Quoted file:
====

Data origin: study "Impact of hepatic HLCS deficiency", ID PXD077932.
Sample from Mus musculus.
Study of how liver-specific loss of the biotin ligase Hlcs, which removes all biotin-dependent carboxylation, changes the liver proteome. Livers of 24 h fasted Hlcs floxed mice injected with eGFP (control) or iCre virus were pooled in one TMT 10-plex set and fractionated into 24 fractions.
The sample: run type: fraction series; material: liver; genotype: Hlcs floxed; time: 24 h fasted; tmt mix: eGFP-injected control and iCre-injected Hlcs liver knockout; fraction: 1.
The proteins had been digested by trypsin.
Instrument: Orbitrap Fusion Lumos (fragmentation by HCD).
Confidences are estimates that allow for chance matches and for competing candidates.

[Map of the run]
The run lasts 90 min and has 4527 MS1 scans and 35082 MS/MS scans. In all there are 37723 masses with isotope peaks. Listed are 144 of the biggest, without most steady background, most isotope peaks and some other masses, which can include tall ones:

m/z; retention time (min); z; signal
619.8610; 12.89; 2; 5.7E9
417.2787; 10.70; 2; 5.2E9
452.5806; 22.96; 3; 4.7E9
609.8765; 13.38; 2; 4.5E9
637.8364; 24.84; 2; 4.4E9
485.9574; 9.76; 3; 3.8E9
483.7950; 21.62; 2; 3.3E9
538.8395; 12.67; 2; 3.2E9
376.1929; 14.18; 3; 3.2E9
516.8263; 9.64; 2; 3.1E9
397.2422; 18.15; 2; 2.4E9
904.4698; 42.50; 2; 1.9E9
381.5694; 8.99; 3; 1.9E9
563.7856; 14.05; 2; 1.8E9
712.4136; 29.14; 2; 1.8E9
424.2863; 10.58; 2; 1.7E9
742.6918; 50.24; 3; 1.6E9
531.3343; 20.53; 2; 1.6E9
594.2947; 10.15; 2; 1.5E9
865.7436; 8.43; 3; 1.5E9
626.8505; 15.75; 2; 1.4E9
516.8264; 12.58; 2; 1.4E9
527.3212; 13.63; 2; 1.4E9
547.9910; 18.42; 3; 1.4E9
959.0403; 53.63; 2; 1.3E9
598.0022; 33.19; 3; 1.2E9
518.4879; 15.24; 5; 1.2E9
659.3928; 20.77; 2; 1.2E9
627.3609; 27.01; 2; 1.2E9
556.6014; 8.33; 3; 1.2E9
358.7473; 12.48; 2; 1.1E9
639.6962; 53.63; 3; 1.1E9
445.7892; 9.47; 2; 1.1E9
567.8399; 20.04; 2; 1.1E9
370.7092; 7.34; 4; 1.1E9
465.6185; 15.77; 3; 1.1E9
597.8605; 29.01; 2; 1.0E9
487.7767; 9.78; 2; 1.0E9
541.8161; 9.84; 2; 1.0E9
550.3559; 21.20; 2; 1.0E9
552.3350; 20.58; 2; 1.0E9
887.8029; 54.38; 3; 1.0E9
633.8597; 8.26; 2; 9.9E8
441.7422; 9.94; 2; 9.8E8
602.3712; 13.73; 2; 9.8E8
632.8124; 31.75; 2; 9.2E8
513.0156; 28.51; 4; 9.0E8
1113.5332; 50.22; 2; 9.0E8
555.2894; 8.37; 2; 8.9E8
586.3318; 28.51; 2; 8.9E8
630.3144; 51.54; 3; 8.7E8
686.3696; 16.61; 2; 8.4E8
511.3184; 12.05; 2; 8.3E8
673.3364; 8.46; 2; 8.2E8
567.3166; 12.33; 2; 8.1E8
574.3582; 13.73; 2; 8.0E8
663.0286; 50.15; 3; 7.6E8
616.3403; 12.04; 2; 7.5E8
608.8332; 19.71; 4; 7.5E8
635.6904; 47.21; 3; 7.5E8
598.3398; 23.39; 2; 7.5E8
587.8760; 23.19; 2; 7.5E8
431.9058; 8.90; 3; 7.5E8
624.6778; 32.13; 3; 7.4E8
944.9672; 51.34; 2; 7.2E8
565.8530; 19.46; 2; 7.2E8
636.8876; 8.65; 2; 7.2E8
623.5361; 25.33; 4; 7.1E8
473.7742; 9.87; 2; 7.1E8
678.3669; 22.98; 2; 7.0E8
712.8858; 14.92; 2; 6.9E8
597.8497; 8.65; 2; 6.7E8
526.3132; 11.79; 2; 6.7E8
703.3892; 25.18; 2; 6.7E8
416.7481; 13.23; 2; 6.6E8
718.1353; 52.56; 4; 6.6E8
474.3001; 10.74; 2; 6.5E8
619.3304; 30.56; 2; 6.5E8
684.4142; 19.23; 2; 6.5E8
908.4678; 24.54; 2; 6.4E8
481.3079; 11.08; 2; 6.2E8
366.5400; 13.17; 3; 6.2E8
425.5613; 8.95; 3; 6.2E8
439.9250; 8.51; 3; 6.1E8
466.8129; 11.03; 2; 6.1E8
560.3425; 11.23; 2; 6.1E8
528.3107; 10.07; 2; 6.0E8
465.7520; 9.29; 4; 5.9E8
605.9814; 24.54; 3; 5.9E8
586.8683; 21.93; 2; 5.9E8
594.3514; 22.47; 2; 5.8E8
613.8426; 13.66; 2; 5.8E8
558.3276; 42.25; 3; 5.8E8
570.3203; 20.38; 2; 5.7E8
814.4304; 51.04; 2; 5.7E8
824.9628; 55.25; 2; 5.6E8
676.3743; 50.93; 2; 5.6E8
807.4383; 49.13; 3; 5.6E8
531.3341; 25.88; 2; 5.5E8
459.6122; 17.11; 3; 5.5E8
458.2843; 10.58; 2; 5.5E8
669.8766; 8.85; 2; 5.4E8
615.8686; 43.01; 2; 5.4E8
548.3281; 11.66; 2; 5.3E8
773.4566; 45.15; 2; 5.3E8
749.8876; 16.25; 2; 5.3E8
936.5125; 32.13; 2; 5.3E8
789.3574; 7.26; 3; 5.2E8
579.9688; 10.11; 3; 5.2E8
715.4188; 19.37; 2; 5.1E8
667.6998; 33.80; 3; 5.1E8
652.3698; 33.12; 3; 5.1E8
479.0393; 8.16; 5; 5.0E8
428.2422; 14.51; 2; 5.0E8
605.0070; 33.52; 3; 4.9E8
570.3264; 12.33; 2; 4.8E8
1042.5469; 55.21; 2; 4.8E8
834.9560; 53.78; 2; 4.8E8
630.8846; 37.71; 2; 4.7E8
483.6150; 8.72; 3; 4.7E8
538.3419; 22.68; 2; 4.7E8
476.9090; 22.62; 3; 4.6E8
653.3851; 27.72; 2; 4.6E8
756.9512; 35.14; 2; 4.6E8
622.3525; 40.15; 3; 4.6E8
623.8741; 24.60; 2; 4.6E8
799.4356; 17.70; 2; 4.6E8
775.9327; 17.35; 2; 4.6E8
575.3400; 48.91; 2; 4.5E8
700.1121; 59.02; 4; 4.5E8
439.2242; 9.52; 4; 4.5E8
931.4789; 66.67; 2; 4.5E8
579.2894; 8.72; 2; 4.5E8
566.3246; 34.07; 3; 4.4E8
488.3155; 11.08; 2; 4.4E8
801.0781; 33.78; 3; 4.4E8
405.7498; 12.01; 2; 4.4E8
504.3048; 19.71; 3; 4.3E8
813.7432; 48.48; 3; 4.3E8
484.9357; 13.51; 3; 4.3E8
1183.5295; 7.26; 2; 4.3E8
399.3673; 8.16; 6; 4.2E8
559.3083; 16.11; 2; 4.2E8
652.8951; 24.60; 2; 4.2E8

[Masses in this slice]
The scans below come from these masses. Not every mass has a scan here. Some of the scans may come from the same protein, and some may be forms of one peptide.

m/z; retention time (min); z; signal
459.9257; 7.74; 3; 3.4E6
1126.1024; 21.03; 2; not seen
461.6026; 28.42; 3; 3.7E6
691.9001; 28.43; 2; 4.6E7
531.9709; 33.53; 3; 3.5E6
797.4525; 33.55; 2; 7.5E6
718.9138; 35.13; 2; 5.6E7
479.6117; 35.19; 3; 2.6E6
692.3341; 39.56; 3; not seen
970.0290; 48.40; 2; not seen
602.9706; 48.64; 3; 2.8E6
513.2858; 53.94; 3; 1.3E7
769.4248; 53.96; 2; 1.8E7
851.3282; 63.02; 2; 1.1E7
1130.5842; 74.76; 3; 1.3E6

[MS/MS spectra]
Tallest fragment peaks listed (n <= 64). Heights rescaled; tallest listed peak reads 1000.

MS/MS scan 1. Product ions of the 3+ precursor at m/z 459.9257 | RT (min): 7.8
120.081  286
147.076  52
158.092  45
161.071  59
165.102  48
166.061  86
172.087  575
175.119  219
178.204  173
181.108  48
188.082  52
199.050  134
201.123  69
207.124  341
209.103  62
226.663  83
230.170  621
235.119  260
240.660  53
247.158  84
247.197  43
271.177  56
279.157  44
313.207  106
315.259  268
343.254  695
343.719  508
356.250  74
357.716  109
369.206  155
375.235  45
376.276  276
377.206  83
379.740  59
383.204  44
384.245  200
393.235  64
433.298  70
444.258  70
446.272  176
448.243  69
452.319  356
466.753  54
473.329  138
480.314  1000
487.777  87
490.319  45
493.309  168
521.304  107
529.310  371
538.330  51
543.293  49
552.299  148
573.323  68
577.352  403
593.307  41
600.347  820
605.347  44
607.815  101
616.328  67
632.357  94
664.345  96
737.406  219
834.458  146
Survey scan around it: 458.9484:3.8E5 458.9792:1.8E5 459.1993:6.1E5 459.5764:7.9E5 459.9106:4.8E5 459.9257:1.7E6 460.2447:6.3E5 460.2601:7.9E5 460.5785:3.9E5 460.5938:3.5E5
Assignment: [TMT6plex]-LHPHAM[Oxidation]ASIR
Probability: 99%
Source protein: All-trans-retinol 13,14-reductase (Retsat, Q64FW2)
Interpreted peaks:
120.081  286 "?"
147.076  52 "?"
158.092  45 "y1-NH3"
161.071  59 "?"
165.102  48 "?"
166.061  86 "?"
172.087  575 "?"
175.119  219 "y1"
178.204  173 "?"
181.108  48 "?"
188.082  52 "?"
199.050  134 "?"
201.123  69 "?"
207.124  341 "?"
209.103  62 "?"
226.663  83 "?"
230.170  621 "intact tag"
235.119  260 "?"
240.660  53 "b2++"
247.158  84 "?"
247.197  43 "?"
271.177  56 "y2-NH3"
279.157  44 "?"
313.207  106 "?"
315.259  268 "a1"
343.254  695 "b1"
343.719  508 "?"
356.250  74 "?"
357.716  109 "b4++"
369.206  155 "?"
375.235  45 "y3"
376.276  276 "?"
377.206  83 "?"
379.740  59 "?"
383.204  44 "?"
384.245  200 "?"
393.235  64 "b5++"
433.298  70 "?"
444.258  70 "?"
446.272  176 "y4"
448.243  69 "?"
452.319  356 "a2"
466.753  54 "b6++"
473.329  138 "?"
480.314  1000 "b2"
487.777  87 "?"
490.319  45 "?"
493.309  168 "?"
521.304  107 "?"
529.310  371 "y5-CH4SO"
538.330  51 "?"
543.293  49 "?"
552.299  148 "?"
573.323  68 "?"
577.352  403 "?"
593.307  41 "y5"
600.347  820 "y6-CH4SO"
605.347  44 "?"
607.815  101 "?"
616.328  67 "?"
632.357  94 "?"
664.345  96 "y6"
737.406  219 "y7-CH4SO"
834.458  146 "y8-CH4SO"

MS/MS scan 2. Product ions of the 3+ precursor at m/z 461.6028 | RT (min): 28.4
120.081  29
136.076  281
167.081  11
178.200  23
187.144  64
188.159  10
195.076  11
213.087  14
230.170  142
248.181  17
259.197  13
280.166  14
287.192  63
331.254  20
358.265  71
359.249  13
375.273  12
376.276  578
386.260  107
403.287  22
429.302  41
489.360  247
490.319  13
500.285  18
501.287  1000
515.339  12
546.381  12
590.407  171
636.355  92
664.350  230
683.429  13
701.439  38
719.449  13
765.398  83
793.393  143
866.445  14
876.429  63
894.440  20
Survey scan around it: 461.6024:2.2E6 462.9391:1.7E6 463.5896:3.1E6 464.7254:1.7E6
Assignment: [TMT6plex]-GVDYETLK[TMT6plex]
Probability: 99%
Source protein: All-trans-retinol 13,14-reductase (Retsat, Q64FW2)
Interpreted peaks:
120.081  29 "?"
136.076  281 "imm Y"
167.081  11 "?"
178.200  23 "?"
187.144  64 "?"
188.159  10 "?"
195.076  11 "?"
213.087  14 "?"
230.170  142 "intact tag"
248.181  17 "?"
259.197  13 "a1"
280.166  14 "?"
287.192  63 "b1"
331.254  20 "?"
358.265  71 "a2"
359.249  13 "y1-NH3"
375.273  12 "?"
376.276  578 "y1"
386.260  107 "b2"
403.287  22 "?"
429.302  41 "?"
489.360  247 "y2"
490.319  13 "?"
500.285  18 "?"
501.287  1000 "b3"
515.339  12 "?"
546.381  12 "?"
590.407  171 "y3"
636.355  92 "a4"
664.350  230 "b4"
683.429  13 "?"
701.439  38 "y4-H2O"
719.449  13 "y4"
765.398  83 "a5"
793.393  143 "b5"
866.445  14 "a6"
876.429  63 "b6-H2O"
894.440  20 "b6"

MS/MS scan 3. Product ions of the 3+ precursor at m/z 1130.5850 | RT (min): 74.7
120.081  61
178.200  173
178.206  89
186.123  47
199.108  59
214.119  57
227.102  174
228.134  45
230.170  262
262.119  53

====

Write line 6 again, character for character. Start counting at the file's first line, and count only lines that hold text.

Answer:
Instrument: Orbitrap Fusion Lumos (fragmentation by HCD).